Robert Altman's Images Blu-ray Review: Nothing Like Altman

A surrealistic horror film that feels more like Ingmar Bergman than Robert Altman.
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Made in the middle of his incredible 1970s run of films that includes M*A*S*H, McCabe & Mrs. Miller, The Long Goodbye ,and Nashville, Robert Altman’s Images is unlike any of those films and in fact is different from pretty much anything in his long, storied career.  There is none of the overlapping dialogue that Altman pioneered and his camera, which he typically inserts into a scene letting it rummage around for a story, is more beautiful, constructed, and poetic.  

Made in 1972, Images premiered at the Cannes film festival where it won Susannah York the award for Best Actress.  It was picked up by Columbia and entered into the New York Film Festival where it was either ignored by critics or dismissed.  It went around to a few other major cities then pretty much disappeared.   It has been mostly ignored ever since.  With this new Arrow Academy release, that will hopefully be remedied as it is a really interesting film worthy of being viewed and ruminated upon by Altman fanatics and film lovers of all stripes.

York stars as Cathryn, a rich, socialite, children’s book author who slowly loses her mind while on holiday at her remote Irish cottage.  It begins in her London home one evening where she receives a phone call from a friend looking for a night cap.  The call is periodically interrupted by another line where an unknown woman informs Cathryn that her husband Hugh (Rena Auberjonis) is currently out having an affair with another woman. When Hugh comes home, he tries to comfort his distraught wife, but she panics as he seemingly walks into one door as himself and out as a completely different man.  The two decide to go to Cathyn’s childhood home in Ireland to give her some rest.  But while there, Cathryn begins envisioning her former lover whose been dead for several years.  She also imagines (or maybe not, it's hard to tell in this dreamlike film) that her neighbor (and also ex-lover) Marcel (Hugh Millais) begins pushing her adamantly, sometimes violently, into sexual situations.  To confuse things even more, the real Marcel does come by to visit and brings his adolescent daughter with him.

Cinematographer Vilmos Zsigmond gives the film a surreal, dreamlike quality, and John Williams created one of his most evocative scores.  Altman fills the screen with symbolism including copious use of mirrors; cameras (including a couple of shots through their lenses); numerous ringing wind chimes; and foggy, misty landscapes of the beautiful Irish countryside.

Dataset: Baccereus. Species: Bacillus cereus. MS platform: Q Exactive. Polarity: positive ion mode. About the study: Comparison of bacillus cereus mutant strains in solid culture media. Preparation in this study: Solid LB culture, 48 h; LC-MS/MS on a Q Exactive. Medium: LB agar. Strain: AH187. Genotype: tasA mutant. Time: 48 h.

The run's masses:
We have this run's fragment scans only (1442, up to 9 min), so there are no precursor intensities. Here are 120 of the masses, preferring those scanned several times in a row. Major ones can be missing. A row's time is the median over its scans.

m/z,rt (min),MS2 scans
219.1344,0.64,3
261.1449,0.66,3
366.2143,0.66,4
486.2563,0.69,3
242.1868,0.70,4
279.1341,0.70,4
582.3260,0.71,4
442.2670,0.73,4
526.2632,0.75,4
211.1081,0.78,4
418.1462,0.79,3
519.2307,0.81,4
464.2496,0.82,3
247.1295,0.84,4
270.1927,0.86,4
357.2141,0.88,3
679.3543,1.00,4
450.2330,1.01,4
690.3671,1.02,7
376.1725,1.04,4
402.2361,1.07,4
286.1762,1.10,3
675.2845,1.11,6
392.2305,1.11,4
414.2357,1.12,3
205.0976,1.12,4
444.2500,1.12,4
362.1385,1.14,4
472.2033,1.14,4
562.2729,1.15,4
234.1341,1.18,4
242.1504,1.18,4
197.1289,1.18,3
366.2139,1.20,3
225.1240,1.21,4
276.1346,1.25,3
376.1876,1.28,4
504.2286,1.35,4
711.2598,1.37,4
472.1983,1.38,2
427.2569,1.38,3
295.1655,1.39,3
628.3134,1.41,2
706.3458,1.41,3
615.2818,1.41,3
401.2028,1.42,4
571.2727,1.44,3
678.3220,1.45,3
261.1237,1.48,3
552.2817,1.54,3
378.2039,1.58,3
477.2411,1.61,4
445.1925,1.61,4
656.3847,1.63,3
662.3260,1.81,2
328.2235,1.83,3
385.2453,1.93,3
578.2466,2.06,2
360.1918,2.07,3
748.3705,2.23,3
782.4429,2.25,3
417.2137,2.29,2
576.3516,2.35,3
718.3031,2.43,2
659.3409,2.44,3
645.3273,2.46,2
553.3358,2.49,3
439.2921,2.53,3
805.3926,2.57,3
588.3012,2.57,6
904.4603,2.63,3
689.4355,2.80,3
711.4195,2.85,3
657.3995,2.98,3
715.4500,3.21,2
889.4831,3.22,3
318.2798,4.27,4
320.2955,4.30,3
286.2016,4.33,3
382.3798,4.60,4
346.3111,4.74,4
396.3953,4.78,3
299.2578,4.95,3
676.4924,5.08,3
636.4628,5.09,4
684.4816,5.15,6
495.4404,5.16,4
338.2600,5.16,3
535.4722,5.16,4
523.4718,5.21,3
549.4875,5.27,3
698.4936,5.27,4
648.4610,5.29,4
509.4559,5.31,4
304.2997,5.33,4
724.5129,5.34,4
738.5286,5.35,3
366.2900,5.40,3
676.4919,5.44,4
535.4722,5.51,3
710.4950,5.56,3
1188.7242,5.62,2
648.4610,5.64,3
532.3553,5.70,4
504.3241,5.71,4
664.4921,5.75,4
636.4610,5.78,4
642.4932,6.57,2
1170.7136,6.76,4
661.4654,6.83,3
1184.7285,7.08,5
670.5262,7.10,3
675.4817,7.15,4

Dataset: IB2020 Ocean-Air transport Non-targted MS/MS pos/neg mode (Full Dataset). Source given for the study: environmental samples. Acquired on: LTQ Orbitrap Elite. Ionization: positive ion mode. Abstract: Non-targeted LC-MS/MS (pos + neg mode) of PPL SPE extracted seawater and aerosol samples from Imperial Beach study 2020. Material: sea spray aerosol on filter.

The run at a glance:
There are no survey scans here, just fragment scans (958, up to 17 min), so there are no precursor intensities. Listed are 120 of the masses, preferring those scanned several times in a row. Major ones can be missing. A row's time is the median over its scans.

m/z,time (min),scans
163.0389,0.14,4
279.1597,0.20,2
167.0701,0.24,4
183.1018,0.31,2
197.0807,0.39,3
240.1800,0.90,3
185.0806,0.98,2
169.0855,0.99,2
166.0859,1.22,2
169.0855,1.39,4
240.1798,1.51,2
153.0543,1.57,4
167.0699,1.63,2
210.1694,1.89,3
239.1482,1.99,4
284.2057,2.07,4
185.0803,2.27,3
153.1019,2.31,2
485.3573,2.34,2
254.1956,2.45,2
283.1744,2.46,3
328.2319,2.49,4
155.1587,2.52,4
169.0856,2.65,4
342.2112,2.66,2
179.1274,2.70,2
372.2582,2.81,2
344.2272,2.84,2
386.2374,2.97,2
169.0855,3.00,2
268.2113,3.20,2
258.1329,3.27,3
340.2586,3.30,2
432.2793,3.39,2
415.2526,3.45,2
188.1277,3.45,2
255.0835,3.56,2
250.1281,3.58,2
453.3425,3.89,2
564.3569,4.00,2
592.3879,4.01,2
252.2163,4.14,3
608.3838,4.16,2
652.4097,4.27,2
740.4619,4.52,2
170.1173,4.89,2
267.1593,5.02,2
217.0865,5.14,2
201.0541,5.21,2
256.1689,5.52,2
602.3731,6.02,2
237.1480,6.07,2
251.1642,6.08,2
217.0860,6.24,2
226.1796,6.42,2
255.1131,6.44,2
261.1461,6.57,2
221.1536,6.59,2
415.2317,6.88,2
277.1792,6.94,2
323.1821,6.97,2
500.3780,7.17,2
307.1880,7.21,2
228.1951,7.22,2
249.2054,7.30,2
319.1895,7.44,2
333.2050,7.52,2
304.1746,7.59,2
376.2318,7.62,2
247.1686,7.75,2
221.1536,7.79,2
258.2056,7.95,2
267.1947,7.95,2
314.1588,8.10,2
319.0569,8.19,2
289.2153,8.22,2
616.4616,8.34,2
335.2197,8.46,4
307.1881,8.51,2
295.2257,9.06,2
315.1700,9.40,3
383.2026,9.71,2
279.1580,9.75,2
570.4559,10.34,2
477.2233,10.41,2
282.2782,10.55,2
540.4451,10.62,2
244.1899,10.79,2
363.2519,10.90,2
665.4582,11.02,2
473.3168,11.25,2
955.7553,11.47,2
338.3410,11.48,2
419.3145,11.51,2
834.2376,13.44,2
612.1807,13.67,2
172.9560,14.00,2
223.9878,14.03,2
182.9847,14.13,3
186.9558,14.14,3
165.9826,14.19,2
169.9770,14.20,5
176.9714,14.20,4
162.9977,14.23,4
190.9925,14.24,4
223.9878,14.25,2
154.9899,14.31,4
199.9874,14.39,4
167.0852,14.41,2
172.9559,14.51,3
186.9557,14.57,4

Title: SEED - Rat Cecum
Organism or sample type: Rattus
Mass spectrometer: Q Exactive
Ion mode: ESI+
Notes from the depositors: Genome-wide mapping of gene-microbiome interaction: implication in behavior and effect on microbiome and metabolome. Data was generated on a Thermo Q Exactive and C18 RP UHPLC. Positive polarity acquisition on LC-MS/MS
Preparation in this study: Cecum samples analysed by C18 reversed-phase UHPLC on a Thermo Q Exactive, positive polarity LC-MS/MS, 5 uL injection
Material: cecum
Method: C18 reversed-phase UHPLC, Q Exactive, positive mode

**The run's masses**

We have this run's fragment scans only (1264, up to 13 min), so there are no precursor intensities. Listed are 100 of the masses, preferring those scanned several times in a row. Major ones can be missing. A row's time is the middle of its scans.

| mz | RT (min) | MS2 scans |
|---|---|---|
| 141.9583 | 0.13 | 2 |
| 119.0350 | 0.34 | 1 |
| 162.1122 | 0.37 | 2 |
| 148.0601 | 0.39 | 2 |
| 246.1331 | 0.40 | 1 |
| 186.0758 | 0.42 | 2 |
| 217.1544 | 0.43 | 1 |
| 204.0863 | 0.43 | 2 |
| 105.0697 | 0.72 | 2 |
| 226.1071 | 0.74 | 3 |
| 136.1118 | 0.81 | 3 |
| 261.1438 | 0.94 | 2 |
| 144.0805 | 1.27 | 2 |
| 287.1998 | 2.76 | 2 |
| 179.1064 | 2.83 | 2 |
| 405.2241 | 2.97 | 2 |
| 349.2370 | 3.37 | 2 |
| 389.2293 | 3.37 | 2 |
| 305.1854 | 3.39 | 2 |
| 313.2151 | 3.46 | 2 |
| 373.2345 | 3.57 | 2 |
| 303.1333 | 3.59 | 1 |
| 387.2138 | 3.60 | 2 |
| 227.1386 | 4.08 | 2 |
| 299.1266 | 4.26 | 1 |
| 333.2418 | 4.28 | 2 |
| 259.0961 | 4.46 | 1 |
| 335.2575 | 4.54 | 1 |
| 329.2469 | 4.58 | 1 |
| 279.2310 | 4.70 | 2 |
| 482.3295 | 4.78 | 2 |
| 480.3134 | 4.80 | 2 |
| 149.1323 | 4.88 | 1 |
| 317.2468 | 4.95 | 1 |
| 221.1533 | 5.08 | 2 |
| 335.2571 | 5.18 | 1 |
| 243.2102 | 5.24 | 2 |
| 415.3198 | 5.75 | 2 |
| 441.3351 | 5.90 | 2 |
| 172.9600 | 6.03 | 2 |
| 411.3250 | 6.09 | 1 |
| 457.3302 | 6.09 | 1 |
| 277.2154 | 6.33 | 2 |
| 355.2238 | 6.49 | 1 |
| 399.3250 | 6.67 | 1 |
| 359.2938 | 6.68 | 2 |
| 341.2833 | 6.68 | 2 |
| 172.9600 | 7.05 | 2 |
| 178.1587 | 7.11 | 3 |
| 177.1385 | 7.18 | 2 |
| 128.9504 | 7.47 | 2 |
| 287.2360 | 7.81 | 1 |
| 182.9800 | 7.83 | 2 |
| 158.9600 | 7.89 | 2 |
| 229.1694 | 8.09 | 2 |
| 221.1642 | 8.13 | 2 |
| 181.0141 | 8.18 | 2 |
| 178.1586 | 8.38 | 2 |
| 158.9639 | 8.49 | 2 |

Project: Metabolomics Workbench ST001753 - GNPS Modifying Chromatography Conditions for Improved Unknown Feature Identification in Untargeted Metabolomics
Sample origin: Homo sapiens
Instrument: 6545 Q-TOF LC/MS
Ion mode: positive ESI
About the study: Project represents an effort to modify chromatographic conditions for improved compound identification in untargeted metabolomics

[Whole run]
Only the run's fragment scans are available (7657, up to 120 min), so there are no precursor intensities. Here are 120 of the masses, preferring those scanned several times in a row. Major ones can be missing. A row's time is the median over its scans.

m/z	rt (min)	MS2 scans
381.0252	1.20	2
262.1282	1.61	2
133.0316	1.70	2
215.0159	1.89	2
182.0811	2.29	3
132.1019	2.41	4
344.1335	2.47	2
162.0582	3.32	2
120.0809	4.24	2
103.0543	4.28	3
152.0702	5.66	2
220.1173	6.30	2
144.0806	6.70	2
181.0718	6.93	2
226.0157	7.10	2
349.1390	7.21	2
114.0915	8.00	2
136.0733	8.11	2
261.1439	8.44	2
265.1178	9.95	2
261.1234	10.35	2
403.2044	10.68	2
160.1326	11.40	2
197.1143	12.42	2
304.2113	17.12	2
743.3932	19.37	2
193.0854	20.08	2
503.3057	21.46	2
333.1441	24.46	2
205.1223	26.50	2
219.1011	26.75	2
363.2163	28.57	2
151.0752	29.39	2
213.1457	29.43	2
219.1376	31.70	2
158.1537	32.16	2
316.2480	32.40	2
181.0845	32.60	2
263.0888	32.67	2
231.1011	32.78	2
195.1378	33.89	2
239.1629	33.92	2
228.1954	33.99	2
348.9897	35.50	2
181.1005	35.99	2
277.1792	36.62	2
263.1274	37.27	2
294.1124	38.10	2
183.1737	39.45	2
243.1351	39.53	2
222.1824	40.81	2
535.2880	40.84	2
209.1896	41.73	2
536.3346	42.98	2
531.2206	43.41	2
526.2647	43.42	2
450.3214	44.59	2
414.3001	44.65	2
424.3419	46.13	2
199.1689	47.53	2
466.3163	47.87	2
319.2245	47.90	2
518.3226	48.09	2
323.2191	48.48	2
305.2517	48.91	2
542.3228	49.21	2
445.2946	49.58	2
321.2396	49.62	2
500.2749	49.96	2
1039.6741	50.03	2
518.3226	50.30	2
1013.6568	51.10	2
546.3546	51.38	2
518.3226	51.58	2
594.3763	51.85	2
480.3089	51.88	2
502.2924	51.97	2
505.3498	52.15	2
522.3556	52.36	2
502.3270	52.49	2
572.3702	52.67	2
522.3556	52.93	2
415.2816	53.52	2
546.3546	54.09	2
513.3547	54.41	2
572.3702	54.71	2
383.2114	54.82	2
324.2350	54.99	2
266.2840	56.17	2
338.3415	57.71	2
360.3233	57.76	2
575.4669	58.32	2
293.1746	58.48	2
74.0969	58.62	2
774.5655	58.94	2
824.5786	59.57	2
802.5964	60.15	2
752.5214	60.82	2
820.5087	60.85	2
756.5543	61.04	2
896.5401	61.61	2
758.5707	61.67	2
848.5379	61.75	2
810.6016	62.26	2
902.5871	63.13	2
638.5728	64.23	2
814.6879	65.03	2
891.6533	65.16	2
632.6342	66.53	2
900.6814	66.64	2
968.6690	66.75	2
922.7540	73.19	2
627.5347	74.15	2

Altman initially conceived of the film several years prior from the single image of a man moving from one room to the next, turning into a different person as he crossed in and out of view.  It is one of the most memorable images of the film.  From there, he wrote a short script that became the skeletal bones of what would eventually show up on screen.  He allowed his actors a lot of improvisation on set and sat with them each evening, working out what the next day scenes would contain.  While the end result is nothing like any other film of the director's, it was created in the roughshod manner of most of his movies.

It was long rumored that the film was destroyed by Columbia Pictures but in 2003, a negative was found and the film was released on DVD from MGM.  Arrow Academy has done a brand new 4K scan of the original negative and it looks amazing. Zsimgmond’s photography is intentionally soft and hazy but it looks simply gorgeous here.  Likewise, the audio is quite nice.  John Williams modernist score (supplemented by some really strange soundscapes from Stomu Yamashta) comes in beautifully, adding an eerie quality to the film while never drowning out the dialog.

It is loaded with extras including a full-length audio commentary from Same Deighan and Kat Ellinger plus a scene select one from Altman.  There is a new appreciation by critic Stephen Thrower, a new interview with Cathryn Harrison, and an archival one with Altman. It comes with Arrow's usual dual-sided cover art and a nice full-color booklet that includes a nice essay and a brief interview with Altman about the film.

Images is a bit of an odd film in Robert Altman’s career.  It looks and feels like nothing he ever made.  It was largely dismissed on initial release and has been widely forgotten since, yet it's one well worth watching.  While its plot doesn’t always make logical sense, its surrealist imagery and moving performance from Susannah York make it worth your time.  This new release from Arrow Academy will hopefully pull it out of obscurity and rightly place it amongst Altman’s better films.

Robert Altman's Images on Blu-ray is available March 20.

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